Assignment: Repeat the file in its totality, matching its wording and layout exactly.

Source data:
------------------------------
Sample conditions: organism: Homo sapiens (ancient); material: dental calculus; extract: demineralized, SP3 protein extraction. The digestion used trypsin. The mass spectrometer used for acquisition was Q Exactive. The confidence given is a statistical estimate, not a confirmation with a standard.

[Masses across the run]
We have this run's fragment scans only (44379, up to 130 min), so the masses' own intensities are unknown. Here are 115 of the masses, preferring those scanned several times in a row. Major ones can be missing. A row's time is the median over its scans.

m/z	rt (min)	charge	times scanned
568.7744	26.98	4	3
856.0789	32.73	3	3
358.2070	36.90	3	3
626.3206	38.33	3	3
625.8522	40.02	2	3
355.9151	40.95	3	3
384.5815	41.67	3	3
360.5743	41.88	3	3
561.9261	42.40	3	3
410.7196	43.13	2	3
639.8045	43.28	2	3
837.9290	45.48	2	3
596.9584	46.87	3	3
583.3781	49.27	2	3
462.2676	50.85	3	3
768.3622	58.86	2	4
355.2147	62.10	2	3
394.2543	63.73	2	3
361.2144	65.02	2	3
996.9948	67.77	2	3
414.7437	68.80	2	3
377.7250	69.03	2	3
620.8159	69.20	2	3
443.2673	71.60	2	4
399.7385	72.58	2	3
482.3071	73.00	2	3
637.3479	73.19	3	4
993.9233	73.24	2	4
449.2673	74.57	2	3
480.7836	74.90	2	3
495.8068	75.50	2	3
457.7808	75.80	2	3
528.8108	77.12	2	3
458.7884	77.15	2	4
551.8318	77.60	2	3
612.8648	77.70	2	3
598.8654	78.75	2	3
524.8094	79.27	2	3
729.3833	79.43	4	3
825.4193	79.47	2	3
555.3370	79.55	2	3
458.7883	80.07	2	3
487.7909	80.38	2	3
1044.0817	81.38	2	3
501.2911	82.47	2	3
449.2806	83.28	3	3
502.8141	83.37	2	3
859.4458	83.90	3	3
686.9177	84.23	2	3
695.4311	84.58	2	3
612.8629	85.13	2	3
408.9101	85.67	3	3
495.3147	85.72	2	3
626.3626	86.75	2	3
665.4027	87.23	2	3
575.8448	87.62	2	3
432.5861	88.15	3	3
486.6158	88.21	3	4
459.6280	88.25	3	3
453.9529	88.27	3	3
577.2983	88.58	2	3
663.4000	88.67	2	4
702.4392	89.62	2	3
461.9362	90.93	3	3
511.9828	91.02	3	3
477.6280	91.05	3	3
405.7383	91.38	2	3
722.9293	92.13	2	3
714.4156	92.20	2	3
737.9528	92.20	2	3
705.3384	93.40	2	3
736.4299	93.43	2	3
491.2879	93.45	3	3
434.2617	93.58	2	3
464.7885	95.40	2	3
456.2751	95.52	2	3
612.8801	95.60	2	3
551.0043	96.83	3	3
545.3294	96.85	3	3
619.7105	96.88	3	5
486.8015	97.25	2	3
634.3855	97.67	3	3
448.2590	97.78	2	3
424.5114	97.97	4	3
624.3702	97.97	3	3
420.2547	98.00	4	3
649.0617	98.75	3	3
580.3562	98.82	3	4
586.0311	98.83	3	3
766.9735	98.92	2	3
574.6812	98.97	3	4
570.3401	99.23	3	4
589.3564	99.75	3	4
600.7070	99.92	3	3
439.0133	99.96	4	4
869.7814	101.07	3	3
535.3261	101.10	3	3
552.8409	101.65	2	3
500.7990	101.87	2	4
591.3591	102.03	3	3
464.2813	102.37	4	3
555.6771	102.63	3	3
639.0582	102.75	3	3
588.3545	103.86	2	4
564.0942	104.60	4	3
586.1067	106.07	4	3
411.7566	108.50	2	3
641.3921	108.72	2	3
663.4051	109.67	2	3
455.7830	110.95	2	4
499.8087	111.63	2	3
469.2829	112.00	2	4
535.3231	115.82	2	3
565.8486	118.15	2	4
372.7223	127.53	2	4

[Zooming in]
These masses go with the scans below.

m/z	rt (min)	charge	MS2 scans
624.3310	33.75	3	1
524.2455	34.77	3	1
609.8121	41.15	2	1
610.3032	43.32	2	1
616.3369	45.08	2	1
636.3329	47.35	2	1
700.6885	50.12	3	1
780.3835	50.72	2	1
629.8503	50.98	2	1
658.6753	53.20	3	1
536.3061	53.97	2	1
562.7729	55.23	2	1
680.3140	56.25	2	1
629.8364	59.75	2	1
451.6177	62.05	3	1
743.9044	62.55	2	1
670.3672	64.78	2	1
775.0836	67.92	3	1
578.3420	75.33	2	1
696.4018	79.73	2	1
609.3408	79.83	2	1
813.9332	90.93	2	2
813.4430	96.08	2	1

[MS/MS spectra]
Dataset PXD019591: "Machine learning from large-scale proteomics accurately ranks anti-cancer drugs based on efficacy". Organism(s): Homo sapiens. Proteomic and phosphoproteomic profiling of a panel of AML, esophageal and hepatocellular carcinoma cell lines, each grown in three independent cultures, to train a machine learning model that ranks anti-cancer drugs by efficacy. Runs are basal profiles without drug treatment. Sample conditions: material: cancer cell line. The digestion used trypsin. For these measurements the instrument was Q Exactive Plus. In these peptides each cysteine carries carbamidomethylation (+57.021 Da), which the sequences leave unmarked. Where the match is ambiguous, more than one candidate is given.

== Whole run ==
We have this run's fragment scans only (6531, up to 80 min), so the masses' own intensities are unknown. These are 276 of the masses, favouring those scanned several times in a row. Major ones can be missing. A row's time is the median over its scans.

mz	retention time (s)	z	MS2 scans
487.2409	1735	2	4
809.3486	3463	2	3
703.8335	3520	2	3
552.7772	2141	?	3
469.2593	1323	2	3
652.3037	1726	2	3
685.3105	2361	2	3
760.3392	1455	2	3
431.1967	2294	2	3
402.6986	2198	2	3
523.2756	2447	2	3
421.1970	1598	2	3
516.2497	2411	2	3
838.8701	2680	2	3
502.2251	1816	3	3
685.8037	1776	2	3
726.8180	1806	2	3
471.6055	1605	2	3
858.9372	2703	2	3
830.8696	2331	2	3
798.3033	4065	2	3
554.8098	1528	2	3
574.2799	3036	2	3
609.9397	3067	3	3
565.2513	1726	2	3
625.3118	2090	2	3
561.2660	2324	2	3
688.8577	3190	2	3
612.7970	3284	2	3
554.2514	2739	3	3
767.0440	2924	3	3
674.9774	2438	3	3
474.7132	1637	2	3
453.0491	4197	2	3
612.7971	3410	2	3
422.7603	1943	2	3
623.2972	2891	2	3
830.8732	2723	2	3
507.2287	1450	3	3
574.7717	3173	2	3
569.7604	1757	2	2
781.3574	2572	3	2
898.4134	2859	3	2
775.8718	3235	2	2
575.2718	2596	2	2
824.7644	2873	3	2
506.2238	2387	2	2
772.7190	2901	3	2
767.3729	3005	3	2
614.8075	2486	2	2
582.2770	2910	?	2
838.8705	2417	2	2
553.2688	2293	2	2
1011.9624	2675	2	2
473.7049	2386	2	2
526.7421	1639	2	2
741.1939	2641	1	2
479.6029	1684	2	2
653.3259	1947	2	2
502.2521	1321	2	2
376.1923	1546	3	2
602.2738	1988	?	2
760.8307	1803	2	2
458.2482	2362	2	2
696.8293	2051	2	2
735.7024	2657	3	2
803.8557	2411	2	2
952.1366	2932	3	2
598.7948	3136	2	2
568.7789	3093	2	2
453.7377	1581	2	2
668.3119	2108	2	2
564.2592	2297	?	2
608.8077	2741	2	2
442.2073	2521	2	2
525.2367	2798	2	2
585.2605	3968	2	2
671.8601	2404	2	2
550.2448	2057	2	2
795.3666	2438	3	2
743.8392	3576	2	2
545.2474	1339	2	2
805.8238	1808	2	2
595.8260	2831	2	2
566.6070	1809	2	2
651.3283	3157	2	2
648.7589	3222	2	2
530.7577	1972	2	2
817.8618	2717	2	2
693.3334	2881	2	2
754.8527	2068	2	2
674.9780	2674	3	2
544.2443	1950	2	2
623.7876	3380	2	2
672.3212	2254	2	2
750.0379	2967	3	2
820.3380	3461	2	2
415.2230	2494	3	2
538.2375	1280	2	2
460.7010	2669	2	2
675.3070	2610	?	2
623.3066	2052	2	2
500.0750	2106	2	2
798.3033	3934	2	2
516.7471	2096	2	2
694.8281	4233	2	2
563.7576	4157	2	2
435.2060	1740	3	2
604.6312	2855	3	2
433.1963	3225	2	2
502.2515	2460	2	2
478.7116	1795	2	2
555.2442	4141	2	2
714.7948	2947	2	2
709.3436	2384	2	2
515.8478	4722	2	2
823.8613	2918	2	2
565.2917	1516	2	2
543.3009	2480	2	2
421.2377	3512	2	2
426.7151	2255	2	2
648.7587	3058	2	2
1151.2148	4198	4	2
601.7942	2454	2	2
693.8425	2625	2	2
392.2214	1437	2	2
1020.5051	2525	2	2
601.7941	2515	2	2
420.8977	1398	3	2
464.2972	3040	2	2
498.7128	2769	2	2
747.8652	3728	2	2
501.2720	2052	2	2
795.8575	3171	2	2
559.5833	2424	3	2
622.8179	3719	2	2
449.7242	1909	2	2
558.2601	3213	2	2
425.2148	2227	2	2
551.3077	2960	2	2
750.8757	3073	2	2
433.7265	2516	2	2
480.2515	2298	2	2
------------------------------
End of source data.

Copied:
Sample conditions: organism: Homo sapiens (ancient); material: dental calculus; extract: demineralized, SP3 protein extraction. The digestion used trypsin. The mass spectrometer used for acquisition was Q Exactive. The confidence given is a statistical estimate, not a confirmation with a standard.

[Masses across the run]
We have this run's fragment scans only (44379, up to 130 min), so the masses' own intensities are unknown. Here are 115 of the masses, preferring those scanned several times in a row. Major ones can be missing. A row's time is the median over its scans.

m/z	rt (min)	charge	times scanned
568.7744	26.98	4	3
856.0789	32.73	3	3
358.2070	36.90	3	3
626.3206	38.33	3	3
625.8522	40.02	2	3
355.9151	40.95	3	3
384.5815	41.67	3	3
360.5743	41.88	3	3
561.9261	42.40	3	3
410.7196	43.13	2	3
639.8045	43.28	2	3
837.9290	45.48	2	3
596.9584	46.87	3	3
583.3781	49.27	2	3
462.2676	50.85	3	3
768.3622	58.86	2	4
355.2147	62.10	2	3
394.2543	63.73	2	3
361.2144	65.02	2	3
996.9948	67.77	2	3
414.7437	68.80	2	3
377.7250	69.03	2	3
620.8159	69.20	2	3
443.2673	71.60	2	4
399.7385	72.58	2	3
482.3071	73.00	2	3
637.3479	73.19	3	4
993.9233	73.24	2	4
449.2673	74.57	2	3
480.7836	74.90	2	3
495.8068	75.50	2	3
457.7808	75.80	2	3
528.8108	77.12	2	3
458.7884	77.15	2	4
551.8318	77.60	2	3
612.8648	77.70	2	3
598.8654	78.75	2	3
524.8094	79.27	2	3
729.3833	79.43	4	3
825.4193	79.47	2	3
555.3370	79.55	2	3
458.7883	80.07	2	3
487.7909	80.38	2	3
1044.0817	81.38	2	3
501.2911	82.47	2	3
449.2806	83.28	3	3
502.8141	83.37	2	3
859.4458	83.90	3	3
686.9177	84.23	2	3
695.4311	84.58	2	3
612.8629	85.13	2	3
408.9101	85.67	3	3
495.3147	85.72	2	3
626.3626	86.75	2	3
665.4027	87.23	2	3
575.8448	87.62	2	3
432.5861	88.15	3	3
486.6158	88.21	3	4
459.6280	88.25	3	3
453.9529	88.27	3	3
577.2983	88.58	2	3
663.4000	88.67	2	4
702.4392	89.62	2	3
461.9362	90.93	3	3
511.9828	91.02	3	3
477.6280	91.05	3	3
405.7383	91.38	2	3
722.9293	92.13	2	3
714.4156	92.20	2	3
737.9528	92.20	2	3
705.3384	93.40	2	3
736.4299	93.43	2	3
491.2879	93.45	3	3
434.2617	93.58	2	3
464.7885	95.40	2	3
456.2751	95.52	2	3
612.8801	95.60	2	3
551.0043	96.83	3	3
545.3294	96.85	3	3
619.7105	96.88	3	5
486.8015	97.25	2	3
634.3855	97.67	3	3
448.2590	97.78	2	3
424.5114	97.97	4	3
624.3702	97.97	3	3
420.2547	98.00	4	3
649.0617	98.75	3	3
580.3562	98.82	3	4
586.0311	98.83	3	3
766.9735	98.92	2	3
574.6812	98.97	3	4
570.3401	99.23	3	4
589.3564	99.75	3	4
600.7070	99.92	3	3
439.0133	99.96	4	4
869.7814	101.07	3	3
535.3261	101.10	3	3
552.8409	101.65	2	3
500.7990	101.87	2	4
591.3591	102.03	3	3
464.2813	102.37	4	3
555.6771	102.63	3	3
639.0582	102.75	3	3
588.3545	103.86	2	4
564.0942	104.60	4	3
586.1067	106.07	4	3
411.7566	108.50	2	3
641.3921	108.72	2	3
663.4051	109.67	2	3
455.7830	110.95	2	4
499.8087	111.63	2	3
469.2829	112.00	2	4
535.3231	115.82	2	3
565.8486	118.15	2	4
372.7223	127.53	2	4

[Zooming in]
These masses go with the scans below.

m/z	rt (min)	charge	MS2 scans
624.3310	33.75	3	1
524.2455	34.77	3	1
609.8121	41.15	2	1
610.3032	43.32	2	1
616.3369	45.08	2	1
636.3329	47.35	2	1
700.6885	50.12	3	1
780.3835	50.72	2	1
629.8503	50.98	2	1
658.6753	53.20	3	1
536.3061	53.97	2	1
562.7729	55.23	2	1
680.3140	56.25	2	1
629.8364	59.75	2	1
451.6177	62.05	3	1
743.9044	62.55	2	1
670.3672	64.78	2	1
775.0836	67.92	3	1
578.3420	75.33	2	1
696.4018	79.73	2	1
609.3408	79.83	2	1
813.9332	90.93	2	2
813.4430	96.08	2	1

[MS/MS spectra]
Dataset PXD019591: "Machine learning from large-scale proteomics accurately ranks anti-cancer drugs based on efficacy". Organism(s): Homo sapiens. Proteomic and phosphoproteomic profiling of a panel of AML, esophageal and hepatocellular carcinoma cell lines, each grown in three independent cultures, to train a machine learning model that ranks anti-cancer drugs by efficacy. Runs are basal profiles without drug treatment. Sample conditions: material: cancer cell line. The digestion used trypsin. For these measurements the instrument was Q Exactive Plus. In these peptides each cysteine carries carbamidomethylation (+57.021 Da), which the sequences leave unmarked. Where the match is ambiguous, more than one candidate is given.

== Whole run ==
We have this run's fragment scans only (6531, up to 80 min), so the masses' own intensities are unknown. These are 276 of the masses, favouring those scanned several times in a row. Major ones can be missing. A row's time is the median over its scans.

mz	retention time (s)	z	MS2 scans
487.2409	1735	2	4
809.3486	3463	2	3
703.8335	3520	2	3
552.7772	2141	?	3
469.2593	1323	2	3
652.3037	1726	2	3
685.3105	2361	2	3
760.3392	1455	2	3
431.1967	2294	2	3
402.6986	2198	2	3
523.2756	2447	2	3
421.1970	1598	2	3
516.2497	2411	2	3
838.8701	2680	2	3
502.2251	1816	3	3
685.8037	1776	2	3
726.8180	1806	2	3
471.6055	1605	2	3
858.9372	2703	2	3
830.8696	2331	2	3
798.3033	4065	2	3
554.8098	1528	2	3
574.2799	3036	2	3
609.9397	3067	3	3
565.2513	1726	2	3
625.3118	2090	2	3
561.2660	2324	2	3
688.8577	3190	2	3
612.7970	3284	2	3
554.2514	2739	3	3
767.0440	2924	3	3
674.9774	2438	3	3
474.7132	1637	2	3
453.0491	4197	2	3
612.7971	3410	2	3
422.7603	1943	2	3
623.2972	2891	2	3
830.8732	2723	2	3
507.2287	1450	3	3
574.7717	3173	2	3
569.7604	1757	2	2
781.3574	2572	3	2
898.4134	2859	3	2
775.8718	3235	2	2
575.2718	2596	2	2
824.7644	2873	3	2
506.2238	2387	2	2
772.7190	2901	3	2
767.3729	3005	3	2
614.8075	2486	2	2
582.2770	2910	?	2
838.8705	2417	2	2
553.2688	2293	2	2
1011.9624	2675	2	2
473.7049	2386	2	2
526.7421	1639	2	2
741.1939	2641	1	2
479.6029	1684	2	2
653.3259	1947	2	2
502.2521	1321	2	2
376.1923	1546	3	2
602.2738	1988	?	2
760.8307	1803	2	2
458.2482	2362	2	2
696.8293	2051	2	2
735.7024	2657	3	2
803.8557	2411	2	2
952.1366	2932	3	2
598.7948	3136	2	2
568.7789	3093	2	2
453.7377	1581	2	2
668.3119	2108	2	2
564.2592	2297	?	2
608.8077	2741	2	2
442.2073	2521	2	2
525.2367	2798	2	2
585.2605	3968	2	2
671.8601	2404	2	2
550.2448	2057	2	2
795.3666	2438	3	2
743.8392	3576	2	2
545.2474	1339	2	2
805.8238	1808	2	2
595.8260	2831	2	2
566.6070	1809	2	2
651.3283	3157	2	2
648.7589	3222	2	2
530.7577	1972	2	2
817.8618	2717	2	2
693.3334	2881	2	2
754.8527	2068	2	2
674.9780	2674	3	2
544.2443	1950	2	2
623.7876	3380	2	2
672.3212	2254	2	2
750.0379	2967	3	2
820.3380	3461	2	2
415.2230	2494	3	2
538.2375	1280	2	2
460.7010	2669	2	2
675.3070	2610	?	2
623.3066	2052	2	2
500.0750	2106	2	2
798.3033	3934	2	2
516.7471	2096	2	2
694.8281	4233	2	2
563.7576	4157	2	2
435.2060	1740	3	2
604.6312	2855	3	2
433.1963	3225	2	2
502.2515	2460	2	2
478.7116	1795	2	2
555.2442	4141	2	2
714.7948	2947	2	2
709.3436	2384	2	2
515.8478	4722	2	2
823.8613	2918	2	2
565.2917	1516	2	2
543.3009	2480	2	2
421.2377	3512	2	2
426.7151	2255	2	2
648.7587	3058	2	2
1151.2148	4198	4	2
601.7942	2454	2	2
693.8425	2625	2	2
392.2214	1437	2	2
1020.5051	2525	2	2
601.7941	2515	2	2
420.8977	1398	3	2
464.2972	3040	2	2
498.7128	2769	2	2
747.8652	3728	2	2
501.2720	2052	2	2
795.8575	3171	2	2
559.5833	2424	3	2
622.8179	3719	2	2
449.7242	1909	2	2
558.2601	3213	2	2
425.2148	2227	2	2
551.3077	2960	2	2
750.8757	3073	2	2
433.7265	2516	2	2
480.2515	2298	2	2